How do you engender that kind of professional atmosphere? Is it a lot about hiring the right people?
It’s absolutely about hiring the right people. We are this weird hippie commune out on Portland, Oregon. By virtue of where we are, removed from major film hubs, it’s allowed us to create our own culture and our own philosophy. We’re not influenced by those around us. That’s part of it—people who are drawn to a place like that are a certain kind of person. It kind of weeds people out who don’t have that mentality. And I think people who are drawn to this field are a particular kind of person. Our crew comes from all over the world. That helps to make it not a monolithic culture, but a real rich culture. I think that’s one of the things that makes our stories unique. Sometimes people will come aboard and it’s not for them. They want something different out of their life and career. You’ve got to be willing to throw your life into these movies. But for a certain kind of person, it’s exciting. It’s a great way to spend your life—trying to make stories that are meaningful.
Do you have overriding principles of art that you pass along? I’m thinking about the fact that all four of the films—“Coraline,” “Paranorman,” “The Boxtrolls,” and now this—have a certain timelessness to them. You could watch it in 50 years and not find it dated. They don’t use pop songs or smartphones. Is that something you have as a corporate policy? “We’re going to make films that kind of exist outside of the era they’re made in.”
Yeah. Our first two films were set in the contemporary world but I agree that they’re timeless stories. They’re not relying on a specific time to work.
Exactly. You’re not talking about Twitter or making a Ke$ha reference.
No [laughs]. But even if we did, as a one-off, the overriding sentiment is that we want to make films that are timeless; we want to make films that are enduring. We don’t want to make pop culture confections. These candy-coated …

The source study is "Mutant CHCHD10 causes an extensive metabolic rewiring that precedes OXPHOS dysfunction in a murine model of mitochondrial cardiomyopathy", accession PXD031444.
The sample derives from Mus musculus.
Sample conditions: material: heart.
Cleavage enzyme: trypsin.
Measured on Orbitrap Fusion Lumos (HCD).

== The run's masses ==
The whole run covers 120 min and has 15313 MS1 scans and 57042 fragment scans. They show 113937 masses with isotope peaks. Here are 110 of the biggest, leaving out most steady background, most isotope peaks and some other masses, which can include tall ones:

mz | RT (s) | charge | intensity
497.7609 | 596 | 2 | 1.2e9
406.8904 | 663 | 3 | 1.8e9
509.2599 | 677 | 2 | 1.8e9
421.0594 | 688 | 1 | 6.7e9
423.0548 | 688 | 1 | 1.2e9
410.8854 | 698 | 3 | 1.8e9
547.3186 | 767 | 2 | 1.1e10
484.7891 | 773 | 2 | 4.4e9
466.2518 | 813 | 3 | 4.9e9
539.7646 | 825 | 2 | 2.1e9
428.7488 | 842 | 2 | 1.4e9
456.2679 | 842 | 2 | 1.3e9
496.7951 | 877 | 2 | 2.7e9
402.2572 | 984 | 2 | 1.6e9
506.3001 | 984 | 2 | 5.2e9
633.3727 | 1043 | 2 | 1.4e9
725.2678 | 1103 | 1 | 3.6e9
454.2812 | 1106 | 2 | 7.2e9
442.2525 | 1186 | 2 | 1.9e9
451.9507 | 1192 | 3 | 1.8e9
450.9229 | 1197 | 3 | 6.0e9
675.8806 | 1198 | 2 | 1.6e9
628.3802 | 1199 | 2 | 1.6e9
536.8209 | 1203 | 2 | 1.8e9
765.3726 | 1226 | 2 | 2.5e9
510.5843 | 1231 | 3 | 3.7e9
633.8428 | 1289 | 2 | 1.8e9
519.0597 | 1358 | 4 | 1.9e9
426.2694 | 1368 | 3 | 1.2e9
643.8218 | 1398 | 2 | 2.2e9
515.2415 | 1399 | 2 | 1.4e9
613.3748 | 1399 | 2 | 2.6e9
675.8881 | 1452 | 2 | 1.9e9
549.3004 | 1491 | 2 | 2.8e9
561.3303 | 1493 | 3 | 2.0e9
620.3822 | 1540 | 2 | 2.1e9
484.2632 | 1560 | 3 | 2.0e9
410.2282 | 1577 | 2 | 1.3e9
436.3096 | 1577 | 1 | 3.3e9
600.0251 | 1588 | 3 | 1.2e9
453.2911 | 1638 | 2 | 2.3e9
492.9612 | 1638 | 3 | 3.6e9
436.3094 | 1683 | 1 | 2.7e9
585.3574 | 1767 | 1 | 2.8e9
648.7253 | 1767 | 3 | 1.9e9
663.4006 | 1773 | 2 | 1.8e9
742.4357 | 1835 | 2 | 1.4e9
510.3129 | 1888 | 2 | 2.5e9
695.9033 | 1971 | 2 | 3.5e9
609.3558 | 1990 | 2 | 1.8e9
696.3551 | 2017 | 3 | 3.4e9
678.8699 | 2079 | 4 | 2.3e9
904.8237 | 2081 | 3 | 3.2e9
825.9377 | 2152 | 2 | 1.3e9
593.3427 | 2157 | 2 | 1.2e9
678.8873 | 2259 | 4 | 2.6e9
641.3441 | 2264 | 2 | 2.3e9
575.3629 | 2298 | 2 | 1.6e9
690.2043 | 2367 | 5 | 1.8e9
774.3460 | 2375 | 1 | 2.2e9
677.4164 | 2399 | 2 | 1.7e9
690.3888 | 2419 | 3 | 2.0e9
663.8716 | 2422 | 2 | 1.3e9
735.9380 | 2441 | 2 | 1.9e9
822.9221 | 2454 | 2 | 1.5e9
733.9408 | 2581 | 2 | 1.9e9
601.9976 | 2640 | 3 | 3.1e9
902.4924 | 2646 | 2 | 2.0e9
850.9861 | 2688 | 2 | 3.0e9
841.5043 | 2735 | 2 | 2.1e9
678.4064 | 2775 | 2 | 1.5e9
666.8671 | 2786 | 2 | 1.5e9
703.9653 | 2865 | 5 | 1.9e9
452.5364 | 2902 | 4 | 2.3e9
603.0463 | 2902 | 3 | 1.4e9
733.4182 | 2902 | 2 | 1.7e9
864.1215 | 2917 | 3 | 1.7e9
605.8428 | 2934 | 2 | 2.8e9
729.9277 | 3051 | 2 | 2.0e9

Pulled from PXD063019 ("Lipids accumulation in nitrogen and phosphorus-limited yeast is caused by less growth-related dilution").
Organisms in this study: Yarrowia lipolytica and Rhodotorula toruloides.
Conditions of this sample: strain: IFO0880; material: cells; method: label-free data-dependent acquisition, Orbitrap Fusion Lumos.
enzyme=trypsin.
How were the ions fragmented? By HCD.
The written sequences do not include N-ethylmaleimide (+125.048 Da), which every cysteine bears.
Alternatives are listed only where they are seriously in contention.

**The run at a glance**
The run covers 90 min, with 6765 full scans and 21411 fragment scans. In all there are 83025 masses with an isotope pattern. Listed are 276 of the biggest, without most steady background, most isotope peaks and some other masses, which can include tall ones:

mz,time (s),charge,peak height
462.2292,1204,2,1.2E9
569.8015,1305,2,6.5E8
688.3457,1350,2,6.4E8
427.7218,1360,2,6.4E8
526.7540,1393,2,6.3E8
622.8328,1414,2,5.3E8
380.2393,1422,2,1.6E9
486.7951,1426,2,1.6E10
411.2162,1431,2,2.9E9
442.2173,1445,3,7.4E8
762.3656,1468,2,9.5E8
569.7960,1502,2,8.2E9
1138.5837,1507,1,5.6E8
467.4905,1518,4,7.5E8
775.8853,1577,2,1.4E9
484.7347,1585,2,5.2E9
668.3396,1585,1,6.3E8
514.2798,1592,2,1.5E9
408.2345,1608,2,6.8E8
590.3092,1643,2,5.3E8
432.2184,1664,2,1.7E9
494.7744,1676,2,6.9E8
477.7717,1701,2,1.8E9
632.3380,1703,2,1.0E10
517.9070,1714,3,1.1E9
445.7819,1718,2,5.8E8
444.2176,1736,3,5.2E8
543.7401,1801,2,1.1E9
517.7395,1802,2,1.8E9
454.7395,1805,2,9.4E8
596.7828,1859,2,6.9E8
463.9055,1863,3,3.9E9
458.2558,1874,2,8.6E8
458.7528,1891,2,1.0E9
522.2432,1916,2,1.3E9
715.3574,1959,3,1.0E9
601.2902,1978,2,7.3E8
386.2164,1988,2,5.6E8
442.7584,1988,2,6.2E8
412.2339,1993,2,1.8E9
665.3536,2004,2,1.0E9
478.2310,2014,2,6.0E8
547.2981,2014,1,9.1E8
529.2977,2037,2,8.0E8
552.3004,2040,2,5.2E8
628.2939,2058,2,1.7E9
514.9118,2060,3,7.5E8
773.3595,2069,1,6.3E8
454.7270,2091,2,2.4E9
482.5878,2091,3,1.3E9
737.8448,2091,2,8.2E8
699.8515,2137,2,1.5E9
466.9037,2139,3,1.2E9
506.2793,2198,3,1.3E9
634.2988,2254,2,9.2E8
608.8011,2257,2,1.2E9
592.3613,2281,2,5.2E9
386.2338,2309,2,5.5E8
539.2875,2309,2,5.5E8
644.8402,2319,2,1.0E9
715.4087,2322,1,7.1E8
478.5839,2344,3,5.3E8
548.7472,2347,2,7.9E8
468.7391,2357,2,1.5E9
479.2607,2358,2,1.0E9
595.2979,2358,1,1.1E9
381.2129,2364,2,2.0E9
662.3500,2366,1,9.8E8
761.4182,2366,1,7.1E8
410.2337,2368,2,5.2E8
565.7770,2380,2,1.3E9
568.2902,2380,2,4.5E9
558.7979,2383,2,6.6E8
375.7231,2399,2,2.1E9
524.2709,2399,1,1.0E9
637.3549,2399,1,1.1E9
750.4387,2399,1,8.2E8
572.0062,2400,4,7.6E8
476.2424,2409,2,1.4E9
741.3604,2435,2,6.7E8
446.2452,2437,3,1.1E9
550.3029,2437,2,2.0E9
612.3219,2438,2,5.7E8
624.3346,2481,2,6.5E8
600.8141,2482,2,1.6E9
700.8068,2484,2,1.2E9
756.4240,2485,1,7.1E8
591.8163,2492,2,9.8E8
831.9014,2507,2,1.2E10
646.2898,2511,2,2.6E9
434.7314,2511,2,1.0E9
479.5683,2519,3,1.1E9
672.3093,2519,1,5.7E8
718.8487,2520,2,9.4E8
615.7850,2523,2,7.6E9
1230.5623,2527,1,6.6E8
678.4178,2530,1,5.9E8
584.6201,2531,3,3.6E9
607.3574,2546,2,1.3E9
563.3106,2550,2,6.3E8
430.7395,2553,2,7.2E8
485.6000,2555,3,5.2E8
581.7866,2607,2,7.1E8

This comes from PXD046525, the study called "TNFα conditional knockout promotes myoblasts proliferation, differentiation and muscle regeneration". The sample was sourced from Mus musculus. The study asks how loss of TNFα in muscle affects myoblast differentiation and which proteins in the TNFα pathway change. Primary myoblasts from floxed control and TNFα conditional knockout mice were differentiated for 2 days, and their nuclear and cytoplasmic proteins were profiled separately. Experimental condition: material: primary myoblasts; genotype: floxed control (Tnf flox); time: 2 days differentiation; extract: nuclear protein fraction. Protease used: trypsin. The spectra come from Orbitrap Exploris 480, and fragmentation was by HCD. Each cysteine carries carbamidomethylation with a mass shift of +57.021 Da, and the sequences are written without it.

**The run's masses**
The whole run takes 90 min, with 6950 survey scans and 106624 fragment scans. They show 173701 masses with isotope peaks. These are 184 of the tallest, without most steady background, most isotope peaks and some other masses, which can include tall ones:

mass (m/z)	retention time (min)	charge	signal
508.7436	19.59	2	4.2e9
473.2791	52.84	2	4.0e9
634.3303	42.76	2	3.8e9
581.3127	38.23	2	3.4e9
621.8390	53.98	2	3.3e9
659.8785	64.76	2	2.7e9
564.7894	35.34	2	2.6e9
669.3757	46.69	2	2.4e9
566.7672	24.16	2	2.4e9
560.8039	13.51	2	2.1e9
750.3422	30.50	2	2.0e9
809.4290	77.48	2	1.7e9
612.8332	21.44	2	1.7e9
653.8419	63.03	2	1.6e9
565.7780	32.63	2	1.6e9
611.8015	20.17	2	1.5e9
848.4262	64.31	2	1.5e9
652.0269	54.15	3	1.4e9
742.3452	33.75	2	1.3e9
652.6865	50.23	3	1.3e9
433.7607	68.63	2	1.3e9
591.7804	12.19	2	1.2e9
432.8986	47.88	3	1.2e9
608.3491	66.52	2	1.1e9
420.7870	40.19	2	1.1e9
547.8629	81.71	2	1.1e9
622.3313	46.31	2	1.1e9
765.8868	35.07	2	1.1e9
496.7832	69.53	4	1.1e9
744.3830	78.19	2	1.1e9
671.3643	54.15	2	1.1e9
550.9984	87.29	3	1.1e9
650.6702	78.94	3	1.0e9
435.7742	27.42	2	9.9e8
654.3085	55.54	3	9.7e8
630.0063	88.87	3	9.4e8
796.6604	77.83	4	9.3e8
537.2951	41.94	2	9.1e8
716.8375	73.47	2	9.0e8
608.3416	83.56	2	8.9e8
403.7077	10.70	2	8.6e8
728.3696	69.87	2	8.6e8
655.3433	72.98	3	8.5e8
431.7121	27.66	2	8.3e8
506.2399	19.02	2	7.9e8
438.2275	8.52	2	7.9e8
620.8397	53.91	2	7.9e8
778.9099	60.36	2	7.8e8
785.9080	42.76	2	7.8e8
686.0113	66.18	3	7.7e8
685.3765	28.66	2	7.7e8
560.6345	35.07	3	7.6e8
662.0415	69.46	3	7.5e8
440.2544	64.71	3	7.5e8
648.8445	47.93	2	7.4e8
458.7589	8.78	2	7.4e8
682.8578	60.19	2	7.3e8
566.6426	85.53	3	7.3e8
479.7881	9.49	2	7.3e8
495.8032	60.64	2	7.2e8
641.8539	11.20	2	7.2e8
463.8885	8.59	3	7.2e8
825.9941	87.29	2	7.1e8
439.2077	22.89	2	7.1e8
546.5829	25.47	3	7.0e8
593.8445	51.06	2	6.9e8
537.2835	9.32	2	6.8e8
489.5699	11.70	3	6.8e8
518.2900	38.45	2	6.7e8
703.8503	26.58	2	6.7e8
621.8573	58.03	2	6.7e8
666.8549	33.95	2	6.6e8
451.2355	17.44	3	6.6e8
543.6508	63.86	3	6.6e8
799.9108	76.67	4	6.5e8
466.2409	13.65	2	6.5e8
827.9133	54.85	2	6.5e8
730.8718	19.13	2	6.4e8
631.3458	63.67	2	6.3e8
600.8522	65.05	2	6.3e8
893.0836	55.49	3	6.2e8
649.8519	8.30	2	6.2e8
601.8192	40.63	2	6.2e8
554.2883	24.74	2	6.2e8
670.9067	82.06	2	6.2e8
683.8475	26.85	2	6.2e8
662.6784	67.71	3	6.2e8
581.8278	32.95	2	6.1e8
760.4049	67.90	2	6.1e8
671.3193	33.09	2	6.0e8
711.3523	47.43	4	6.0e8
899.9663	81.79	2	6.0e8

I think often how films of this era are going to look in ten years.
Terrible! The movies I loved growing up are still awesome, and many of the movies from the last ten, fifteen years look like they’ve expired. But if you look at something like “The Nightmare Before Christmas.” It still looks amazing. It still looks timeless. And the themes that are explored within the film are timeless. That’s your point. If you want to make films that are bold and distinctive and have a shelf life that last, you gear toward a certain kind of story. If you want to make something that’s a product, a cash grab, that’s a different kind of thing. A franchise. A brand. A remake. Those are certain kinds of stories. If you want to tell an original story, you have a lot more options. That can be fairly terrifying, but it’s also exhilarating.
We are an independent animation house. We’re not a part of some international media conglomerate. There are great things that come with that—freedom, the ability to tell these kinds of stories. At the same time, we’ve got to be very sensible about how we develop these things. We’ve got to keep our budgets low. Overall, our independence is one of our greatest strengths.
Let’s talk a little bit about fear. There are elements of all of your films, but this one in particular … when the sisters showed up, I thought, “Whoa, I don’t know if my kids are ready for that.” Pretty freaky. How do you balance out “Is this too scary?” How much fear do you think is good for children?